Thai Monk Chat

Thai Monk Chat in Chiang Mai, Thailand

I read in the guidebooks that you could visit the temples and engage in something called monk chat in Chiang Mai, Thailand. Monk chat was described simply as chatting with a monk. We searched a few of the garish temples for monks, but they were always busy. Sometimes I would find a Thai monk receiving handouts from the faithful Buddhists who brought the unemployable holy men buckets filled with essentials. The buckets looked just like the care packages campers received from their parents. When the monks were available to chat, they usually couldn’t speak English.


“What is your role at the temple?” I asked one of the shaved, saffron-robed monks.


“Pray and get things.”


Instead of monk chat we explored the red and gold temples and stood before the giant golden Buddhas, which stood up front beside its many smaller avatars. Some temples even had monks frozen in meditation.


Thai Monk Wax Sculpture


“He’s amazing,” some European woman said to me. “I’ve been here for twenty minutes and he hasn’t even blinked.” She stuck her face in his face and kept pointing at him. “Amazing.”


I asked the non-English speaking monks about him. They laughed and pointed at the enlightened man. “Wax.” They knew that word.


At other temples, worshippers purchased prayer packages–incense sticks, orange sheets of paper with a gilded rectangle in the center, yellow candles, and vegetable oil. For luck, they waved the incense, burnt the paper, lit the candles, and spilled the oil into lanterns. (On the way out from the temple grounds you could also purchase lottery tickets.) Others bought bags of fish or buckets of turtles and released them back into the filthy Ping River. I searched for a monk because I wanted to know why the pious did this. Nobody could answer me.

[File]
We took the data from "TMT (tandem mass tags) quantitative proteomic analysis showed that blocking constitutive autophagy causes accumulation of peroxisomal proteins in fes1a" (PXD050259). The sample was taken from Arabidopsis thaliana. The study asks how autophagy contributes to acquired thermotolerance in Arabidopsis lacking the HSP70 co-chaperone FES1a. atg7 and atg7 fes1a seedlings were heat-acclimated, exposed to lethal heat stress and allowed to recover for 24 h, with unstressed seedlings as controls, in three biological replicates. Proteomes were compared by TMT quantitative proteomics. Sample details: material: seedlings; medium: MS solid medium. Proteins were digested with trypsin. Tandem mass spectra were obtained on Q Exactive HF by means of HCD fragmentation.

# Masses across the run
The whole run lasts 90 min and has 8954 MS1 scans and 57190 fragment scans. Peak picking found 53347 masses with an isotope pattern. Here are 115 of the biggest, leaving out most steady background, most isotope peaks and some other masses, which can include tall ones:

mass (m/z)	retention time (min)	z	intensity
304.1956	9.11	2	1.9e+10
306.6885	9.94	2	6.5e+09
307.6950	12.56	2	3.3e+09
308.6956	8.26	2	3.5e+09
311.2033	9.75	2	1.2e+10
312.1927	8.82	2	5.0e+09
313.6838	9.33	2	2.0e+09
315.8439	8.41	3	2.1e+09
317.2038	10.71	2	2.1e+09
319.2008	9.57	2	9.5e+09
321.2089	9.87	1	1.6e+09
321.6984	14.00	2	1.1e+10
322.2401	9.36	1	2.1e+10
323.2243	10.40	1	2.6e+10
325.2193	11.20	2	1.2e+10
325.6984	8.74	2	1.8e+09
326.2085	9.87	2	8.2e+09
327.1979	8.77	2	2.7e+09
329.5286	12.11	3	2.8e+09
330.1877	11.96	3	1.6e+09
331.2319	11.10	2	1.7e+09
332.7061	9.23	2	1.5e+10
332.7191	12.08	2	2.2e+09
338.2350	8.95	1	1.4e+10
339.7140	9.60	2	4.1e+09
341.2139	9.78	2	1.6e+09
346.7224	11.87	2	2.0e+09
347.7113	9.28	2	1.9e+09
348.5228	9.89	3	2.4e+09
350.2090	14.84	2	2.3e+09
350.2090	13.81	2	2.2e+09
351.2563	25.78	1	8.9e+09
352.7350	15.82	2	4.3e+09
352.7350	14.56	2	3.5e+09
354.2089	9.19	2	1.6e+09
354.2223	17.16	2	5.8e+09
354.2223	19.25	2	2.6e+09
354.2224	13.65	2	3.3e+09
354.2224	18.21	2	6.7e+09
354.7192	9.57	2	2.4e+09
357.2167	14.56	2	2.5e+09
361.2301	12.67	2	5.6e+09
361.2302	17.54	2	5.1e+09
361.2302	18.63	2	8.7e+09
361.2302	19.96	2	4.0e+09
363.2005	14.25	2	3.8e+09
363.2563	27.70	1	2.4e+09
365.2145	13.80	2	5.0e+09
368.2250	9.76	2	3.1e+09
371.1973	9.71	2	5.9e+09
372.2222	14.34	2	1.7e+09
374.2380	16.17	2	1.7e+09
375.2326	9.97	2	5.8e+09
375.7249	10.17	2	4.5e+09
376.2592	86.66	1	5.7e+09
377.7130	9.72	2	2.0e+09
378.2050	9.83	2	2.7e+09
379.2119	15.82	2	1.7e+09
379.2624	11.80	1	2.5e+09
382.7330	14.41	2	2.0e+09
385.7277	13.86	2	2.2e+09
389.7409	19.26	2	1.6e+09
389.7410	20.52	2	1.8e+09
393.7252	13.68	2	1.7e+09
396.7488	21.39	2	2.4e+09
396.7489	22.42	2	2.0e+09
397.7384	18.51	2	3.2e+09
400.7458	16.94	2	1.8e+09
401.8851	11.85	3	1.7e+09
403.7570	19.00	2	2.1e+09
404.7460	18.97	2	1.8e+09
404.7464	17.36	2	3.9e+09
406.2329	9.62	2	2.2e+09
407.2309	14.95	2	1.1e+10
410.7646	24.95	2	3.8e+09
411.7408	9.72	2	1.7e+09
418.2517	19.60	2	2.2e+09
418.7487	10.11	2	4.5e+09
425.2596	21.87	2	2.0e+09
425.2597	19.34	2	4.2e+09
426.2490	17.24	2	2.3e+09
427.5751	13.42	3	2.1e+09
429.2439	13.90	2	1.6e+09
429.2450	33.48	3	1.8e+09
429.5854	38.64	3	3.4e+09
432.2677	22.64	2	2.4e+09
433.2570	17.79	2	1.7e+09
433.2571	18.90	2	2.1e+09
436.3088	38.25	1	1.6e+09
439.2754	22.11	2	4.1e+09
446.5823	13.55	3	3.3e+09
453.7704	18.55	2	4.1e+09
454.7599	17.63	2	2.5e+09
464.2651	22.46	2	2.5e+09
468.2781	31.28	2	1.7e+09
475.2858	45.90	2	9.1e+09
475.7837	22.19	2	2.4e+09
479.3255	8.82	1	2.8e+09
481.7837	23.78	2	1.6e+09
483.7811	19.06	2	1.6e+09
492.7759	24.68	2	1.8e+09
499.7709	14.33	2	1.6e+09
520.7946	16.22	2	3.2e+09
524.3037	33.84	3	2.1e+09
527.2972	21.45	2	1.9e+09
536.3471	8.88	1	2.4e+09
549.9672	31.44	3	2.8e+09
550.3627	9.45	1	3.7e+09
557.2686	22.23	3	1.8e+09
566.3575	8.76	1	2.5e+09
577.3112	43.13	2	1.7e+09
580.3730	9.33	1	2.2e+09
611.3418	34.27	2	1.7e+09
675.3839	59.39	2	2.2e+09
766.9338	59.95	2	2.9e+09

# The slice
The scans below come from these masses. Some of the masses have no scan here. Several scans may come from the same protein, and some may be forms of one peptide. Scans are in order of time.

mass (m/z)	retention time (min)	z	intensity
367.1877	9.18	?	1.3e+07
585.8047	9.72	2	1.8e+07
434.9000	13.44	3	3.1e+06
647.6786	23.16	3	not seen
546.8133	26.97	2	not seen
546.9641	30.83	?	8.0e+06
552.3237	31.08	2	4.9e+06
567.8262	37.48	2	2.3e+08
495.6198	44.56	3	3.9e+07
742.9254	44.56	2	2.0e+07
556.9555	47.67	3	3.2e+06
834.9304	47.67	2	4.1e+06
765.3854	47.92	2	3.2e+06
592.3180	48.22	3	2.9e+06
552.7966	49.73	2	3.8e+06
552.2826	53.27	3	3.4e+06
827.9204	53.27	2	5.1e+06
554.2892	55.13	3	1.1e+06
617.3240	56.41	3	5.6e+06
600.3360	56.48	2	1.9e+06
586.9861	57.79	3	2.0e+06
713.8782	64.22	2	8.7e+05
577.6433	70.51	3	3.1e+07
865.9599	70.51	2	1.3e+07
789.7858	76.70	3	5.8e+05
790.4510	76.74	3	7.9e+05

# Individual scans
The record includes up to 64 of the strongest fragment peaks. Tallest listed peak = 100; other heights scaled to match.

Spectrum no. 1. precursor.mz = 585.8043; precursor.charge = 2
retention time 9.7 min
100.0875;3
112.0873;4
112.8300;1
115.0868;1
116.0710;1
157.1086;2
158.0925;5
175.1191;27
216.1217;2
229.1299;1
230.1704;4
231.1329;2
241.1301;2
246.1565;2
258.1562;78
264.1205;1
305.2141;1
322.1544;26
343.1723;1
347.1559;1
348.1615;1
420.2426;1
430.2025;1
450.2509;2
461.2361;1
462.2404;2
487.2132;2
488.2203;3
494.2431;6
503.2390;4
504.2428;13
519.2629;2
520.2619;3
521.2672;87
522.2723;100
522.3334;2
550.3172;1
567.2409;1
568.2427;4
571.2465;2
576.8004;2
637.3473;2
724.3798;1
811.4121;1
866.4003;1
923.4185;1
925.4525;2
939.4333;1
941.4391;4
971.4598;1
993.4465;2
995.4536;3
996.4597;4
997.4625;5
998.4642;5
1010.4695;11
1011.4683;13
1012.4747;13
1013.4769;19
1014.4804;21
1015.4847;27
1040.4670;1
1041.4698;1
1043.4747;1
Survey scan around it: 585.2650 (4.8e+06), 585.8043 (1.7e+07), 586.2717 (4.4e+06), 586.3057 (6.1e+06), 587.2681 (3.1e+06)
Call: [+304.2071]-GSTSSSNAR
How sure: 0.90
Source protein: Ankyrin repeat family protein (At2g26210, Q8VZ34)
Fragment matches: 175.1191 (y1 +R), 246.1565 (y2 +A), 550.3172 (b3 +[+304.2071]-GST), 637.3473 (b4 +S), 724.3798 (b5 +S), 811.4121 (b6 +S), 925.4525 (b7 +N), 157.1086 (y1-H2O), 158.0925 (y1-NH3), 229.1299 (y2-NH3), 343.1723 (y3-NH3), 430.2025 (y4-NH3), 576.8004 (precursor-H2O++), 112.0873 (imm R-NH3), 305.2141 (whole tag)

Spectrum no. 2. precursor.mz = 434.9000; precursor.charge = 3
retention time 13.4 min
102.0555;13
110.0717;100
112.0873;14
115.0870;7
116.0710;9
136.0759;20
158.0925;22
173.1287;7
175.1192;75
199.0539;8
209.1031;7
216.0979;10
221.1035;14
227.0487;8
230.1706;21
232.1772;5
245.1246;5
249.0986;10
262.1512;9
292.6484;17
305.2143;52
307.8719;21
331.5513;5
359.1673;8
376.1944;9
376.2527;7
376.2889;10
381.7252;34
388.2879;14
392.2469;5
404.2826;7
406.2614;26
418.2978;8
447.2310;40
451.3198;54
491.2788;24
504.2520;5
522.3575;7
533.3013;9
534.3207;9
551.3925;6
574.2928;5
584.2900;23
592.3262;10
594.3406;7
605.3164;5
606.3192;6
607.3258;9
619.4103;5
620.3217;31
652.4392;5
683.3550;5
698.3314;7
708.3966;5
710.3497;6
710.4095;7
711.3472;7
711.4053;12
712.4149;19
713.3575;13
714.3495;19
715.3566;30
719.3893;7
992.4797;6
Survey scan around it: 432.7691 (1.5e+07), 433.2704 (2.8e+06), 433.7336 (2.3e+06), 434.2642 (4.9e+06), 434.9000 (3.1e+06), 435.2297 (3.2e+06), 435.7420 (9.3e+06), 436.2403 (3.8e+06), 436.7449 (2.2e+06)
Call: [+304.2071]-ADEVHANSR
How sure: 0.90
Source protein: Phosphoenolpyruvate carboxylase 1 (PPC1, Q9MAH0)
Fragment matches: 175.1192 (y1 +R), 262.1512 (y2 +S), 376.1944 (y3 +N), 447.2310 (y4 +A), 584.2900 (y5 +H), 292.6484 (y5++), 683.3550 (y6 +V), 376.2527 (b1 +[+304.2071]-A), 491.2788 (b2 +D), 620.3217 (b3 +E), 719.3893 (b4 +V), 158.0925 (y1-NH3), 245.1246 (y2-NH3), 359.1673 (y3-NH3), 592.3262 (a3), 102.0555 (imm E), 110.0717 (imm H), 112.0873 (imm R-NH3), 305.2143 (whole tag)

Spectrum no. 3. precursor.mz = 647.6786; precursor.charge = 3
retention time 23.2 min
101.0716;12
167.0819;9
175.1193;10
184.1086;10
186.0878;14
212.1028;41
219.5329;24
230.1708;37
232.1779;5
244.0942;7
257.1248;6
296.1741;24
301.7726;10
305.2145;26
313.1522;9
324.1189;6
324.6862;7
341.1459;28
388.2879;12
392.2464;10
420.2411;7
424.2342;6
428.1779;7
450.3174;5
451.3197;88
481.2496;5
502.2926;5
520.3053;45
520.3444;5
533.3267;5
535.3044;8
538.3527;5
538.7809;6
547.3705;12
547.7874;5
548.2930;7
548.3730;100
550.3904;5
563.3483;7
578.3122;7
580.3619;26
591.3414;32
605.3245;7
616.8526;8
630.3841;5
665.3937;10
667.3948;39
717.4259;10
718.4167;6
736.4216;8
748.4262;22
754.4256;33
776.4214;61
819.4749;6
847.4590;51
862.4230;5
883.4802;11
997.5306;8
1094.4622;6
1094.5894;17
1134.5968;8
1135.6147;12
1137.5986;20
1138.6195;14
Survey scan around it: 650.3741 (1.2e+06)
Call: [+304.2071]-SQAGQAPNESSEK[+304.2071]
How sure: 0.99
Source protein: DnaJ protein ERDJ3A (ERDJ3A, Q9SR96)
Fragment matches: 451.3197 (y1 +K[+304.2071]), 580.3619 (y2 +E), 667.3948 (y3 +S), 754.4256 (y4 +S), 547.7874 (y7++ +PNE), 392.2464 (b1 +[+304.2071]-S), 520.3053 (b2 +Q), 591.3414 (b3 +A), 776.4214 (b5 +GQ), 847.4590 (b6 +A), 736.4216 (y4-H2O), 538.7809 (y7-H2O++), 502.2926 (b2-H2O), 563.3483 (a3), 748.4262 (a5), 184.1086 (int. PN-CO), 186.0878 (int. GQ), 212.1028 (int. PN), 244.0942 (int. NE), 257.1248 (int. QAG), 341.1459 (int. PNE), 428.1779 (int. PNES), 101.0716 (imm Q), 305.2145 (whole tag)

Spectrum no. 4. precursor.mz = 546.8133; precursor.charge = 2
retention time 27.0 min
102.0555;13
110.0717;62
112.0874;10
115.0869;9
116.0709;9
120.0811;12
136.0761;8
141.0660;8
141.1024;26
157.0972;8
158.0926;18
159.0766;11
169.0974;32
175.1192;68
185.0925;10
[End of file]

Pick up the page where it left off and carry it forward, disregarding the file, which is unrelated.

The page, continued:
So we wat-jumped to find one Thai monk keen on chatting. (Wat is the Thai name for temple.)


At one of the most famous temples in the city, a posse of orange-robed monks-in-training walked over to Marissa and me.


Failed Thai Monk Chat


“We want to know if we can speak with you and practice our English,” one asked.


“Sure.” I thought that I had finally found my monk chat in Chiang Mai. It turned out, however, that the kid either needed a bit more practice with his English or really needed to learn more about Buddhism and being a monk.


“Why can’t you do sports?” I asked after he told me he couldn’t play sports. “What will you do once you’re a monk?”


He didn’t know the answer to any of my questions.


“How many monks does it take to…”


They asked us to sign a piece of paper, proof that they had practiced their English.


Thai Monk Chat in Chiang Mai


I looked at the guidebook and it said that a monk chat was happening down the block. So we headed for the next wat, where we found a monk speaking to five cross-legged Westerners.


“Are you here for the meditation?” he asked me.


“No,” I said. “Just monk chat.”


He responded, but I had missed what he said. I figured he had confirmed monk chat. But his chatting was really a lecture. He kept explaining how desire will destroy our lives. Since I only desired to chat and he only desired to proselytize, we left.


“There are a few monks,” Marissa said when we stood back on the main road. Three of the four Thai monks wore the orange robe, one wore a yellower version of the same cloth.


“Why do you think one is wearing a yellow robe?” Marissa asked.


“Maybe his mom screwed up the laundry.” Without monk chat I was forced to invent my own rationale.


Posted on by Noah Lederman in Lost In Translation, Or Bust

2 Responses to Thai Monk Chat

  1. Zara @ Backpack ME

    I just got to Chiang Mai and ended up here after googling “monk chat”. Good read! It’s funny how your DESIRE to chat with a Monk made the whole monk chat thing pointless after they said desire is destroying people!.. 😛
    Zara @ Backpack ME recently posted…Cambodian Cooking Class in Siem ReapMy Profile

    • Noah Lederman

      Thanks Zara. I hope your monk chat goes a bit better. Let us know.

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